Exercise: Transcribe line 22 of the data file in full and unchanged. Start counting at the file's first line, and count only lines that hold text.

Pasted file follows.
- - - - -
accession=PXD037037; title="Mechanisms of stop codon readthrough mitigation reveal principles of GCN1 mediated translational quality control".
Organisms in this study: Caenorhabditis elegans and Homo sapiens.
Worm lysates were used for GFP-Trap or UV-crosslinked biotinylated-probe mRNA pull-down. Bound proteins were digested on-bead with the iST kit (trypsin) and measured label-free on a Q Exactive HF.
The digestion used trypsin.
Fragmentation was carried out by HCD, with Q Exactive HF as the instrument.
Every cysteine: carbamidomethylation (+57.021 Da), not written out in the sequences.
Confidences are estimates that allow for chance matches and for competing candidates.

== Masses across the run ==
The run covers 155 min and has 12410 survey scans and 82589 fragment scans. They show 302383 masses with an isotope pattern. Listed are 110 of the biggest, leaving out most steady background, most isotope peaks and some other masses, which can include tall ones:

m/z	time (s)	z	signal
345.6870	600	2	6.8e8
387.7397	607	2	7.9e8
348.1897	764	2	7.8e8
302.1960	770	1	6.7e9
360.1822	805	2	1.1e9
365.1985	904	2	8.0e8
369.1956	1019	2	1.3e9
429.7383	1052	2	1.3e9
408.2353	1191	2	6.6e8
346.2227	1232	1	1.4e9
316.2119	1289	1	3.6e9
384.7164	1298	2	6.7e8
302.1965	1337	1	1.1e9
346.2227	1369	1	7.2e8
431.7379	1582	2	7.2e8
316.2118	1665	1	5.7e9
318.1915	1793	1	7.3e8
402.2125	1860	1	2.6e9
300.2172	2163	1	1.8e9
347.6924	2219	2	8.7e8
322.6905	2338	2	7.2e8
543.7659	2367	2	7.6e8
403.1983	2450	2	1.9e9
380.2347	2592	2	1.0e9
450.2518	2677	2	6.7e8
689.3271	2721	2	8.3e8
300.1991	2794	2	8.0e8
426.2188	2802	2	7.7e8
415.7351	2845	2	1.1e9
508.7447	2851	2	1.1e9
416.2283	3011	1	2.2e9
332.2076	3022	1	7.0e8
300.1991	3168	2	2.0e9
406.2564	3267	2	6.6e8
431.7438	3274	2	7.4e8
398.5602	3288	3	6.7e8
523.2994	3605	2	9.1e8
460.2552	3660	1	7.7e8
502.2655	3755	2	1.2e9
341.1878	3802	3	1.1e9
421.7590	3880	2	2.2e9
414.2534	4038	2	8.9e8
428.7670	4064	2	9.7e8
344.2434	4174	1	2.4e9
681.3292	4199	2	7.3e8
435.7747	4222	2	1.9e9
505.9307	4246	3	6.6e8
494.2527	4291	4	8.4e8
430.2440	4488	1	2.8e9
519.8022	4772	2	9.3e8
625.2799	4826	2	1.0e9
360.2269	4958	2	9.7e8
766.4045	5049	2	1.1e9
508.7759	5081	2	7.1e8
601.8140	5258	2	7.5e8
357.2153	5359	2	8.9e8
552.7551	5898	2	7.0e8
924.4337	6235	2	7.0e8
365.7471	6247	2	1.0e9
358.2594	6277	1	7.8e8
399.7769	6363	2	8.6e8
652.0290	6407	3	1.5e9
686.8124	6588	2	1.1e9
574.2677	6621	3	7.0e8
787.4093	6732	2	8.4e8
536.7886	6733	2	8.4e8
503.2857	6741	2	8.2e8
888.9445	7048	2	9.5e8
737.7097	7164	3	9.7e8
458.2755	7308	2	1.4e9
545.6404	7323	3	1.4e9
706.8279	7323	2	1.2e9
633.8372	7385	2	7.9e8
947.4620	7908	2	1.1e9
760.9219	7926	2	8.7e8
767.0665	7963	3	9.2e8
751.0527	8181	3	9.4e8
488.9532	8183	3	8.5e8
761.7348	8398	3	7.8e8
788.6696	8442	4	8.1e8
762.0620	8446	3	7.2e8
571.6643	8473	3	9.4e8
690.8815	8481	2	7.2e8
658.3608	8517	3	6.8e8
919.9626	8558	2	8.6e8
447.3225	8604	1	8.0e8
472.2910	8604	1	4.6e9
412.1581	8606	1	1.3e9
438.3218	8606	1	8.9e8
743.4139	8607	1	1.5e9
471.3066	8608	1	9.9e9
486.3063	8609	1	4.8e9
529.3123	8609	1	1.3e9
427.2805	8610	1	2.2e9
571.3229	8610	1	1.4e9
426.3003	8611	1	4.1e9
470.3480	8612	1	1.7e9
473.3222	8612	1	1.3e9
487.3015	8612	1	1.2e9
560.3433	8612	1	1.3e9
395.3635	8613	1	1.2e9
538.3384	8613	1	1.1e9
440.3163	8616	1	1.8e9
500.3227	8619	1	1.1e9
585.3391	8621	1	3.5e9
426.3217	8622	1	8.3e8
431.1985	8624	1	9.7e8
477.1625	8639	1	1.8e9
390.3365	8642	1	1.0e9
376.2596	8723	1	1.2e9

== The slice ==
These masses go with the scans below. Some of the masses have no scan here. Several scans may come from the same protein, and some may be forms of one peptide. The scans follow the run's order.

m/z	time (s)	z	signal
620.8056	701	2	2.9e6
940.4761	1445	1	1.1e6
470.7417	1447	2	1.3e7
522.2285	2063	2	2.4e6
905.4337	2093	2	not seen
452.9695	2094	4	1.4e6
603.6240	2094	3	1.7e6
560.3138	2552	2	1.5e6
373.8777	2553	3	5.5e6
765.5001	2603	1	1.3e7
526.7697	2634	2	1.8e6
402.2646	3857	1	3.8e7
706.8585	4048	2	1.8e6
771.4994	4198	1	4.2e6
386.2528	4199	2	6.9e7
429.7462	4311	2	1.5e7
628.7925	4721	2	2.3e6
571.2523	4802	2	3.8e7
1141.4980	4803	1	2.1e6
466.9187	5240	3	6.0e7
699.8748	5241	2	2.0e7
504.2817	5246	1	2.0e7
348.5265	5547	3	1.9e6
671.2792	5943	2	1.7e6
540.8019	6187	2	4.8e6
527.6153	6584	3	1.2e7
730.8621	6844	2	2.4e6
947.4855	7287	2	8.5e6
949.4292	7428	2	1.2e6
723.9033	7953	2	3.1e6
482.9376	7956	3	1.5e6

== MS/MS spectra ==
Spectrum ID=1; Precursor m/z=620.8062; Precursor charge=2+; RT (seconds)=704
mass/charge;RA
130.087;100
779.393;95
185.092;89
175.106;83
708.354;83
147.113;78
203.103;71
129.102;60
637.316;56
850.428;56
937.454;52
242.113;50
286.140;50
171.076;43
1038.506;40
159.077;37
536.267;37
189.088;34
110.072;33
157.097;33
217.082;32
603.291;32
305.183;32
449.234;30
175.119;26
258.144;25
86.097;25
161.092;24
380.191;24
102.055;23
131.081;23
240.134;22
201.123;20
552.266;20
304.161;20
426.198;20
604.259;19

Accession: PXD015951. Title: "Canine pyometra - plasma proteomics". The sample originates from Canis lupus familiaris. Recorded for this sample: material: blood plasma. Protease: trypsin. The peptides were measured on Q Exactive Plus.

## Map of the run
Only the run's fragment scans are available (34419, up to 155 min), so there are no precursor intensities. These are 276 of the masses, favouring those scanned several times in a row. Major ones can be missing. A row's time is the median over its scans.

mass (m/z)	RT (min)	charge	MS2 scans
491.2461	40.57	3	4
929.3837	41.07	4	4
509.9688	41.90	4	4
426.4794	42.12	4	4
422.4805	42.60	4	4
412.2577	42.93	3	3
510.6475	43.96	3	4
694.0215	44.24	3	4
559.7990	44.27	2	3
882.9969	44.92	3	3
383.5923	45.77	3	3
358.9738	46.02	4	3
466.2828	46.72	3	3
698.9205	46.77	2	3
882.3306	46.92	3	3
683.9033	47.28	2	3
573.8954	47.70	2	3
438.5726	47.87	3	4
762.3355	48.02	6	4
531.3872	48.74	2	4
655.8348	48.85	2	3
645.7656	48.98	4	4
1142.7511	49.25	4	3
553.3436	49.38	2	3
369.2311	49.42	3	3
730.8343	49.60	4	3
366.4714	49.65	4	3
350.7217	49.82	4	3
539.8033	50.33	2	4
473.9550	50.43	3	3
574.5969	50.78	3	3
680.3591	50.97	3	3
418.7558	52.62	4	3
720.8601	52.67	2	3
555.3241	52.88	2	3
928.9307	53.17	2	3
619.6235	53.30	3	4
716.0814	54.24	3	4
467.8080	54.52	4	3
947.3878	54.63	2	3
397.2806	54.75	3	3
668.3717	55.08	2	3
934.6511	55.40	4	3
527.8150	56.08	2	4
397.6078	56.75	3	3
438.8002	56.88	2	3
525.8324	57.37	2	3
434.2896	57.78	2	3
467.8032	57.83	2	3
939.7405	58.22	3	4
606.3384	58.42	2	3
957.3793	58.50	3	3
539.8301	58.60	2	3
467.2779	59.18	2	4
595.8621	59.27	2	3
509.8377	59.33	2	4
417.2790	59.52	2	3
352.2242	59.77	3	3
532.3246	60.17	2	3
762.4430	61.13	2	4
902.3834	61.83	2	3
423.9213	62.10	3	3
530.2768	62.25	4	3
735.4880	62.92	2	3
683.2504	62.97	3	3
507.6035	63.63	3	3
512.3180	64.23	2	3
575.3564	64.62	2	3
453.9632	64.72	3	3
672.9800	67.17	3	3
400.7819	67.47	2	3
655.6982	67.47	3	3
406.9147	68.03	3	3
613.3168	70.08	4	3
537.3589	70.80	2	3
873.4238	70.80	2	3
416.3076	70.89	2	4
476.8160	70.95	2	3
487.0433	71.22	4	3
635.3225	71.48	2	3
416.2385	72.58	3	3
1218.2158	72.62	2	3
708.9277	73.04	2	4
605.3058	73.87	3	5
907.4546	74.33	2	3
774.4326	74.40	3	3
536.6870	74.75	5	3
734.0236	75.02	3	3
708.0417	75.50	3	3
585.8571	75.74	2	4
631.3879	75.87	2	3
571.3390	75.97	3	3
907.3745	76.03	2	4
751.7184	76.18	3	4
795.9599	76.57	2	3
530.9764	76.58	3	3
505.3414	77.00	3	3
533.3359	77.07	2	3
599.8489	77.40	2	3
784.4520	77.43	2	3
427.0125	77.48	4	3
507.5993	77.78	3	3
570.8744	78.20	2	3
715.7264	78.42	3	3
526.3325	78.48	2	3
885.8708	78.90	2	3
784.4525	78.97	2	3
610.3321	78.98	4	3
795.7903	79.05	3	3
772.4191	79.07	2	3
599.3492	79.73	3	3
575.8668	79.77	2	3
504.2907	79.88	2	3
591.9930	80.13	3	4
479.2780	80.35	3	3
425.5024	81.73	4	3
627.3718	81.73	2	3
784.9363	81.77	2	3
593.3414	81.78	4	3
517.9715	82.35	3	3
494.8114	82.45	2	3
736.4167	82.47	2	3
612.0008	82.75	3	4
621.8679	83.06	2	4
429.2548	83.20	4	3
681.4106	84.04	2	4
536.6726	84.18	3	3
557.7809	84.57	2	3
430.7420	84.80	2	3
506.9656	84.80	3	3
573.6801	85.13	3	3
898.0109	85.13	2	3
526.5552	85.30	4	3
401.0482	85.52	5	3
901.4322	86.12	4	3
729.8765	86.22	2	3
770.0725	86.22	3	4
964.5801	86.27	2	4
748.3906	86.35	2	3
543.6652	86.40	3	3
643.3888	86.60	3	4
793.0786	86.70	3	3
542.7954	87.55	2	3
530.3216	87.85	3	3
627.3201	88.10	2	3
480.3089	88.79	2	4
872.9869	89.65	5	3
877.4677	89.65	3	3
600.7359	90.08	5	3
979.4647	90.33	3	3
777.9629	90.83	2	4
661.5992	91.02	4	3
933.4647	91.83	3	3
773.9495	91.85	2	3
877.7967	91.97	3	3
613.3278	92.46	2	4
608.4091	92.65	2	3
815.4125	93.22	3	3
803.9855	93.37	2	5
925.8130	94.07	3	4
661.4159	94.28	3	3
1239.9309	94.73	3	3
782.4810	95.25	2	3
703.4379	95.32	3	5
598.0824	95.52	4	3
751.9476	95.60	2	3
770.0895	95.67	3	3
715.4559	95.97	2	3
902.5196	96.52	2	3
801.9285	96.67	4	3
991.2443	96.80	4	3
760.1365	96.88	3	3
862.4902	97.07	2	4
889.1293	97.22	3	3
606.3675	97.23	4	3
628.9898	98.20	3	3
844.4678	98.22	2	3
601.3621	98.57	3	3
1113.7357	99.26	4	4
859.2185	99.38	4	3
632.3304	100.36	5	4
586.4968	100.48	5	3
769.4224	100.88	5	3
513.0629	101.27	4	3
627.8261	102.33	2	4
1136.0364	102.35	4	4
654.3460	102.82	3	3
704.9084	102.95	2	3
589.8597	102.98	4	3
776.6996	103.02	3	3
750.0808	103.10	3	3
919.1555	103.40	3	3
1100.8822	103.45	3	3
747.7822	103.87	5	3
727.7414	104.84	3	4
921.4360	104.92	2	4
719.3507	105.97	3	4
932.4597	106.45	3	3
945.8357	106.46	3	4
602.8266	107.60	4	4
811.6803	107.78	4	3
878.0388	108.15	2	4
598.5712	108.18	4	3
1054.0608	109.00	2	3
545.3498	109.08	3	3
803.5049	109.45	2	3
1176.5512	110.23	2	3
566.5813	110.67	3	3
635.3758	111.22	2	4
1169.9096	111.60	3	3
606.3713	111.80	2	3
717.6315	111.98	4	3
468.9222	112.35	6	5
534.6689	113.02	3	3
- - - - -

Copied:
384.7164	1298	2	6.7e8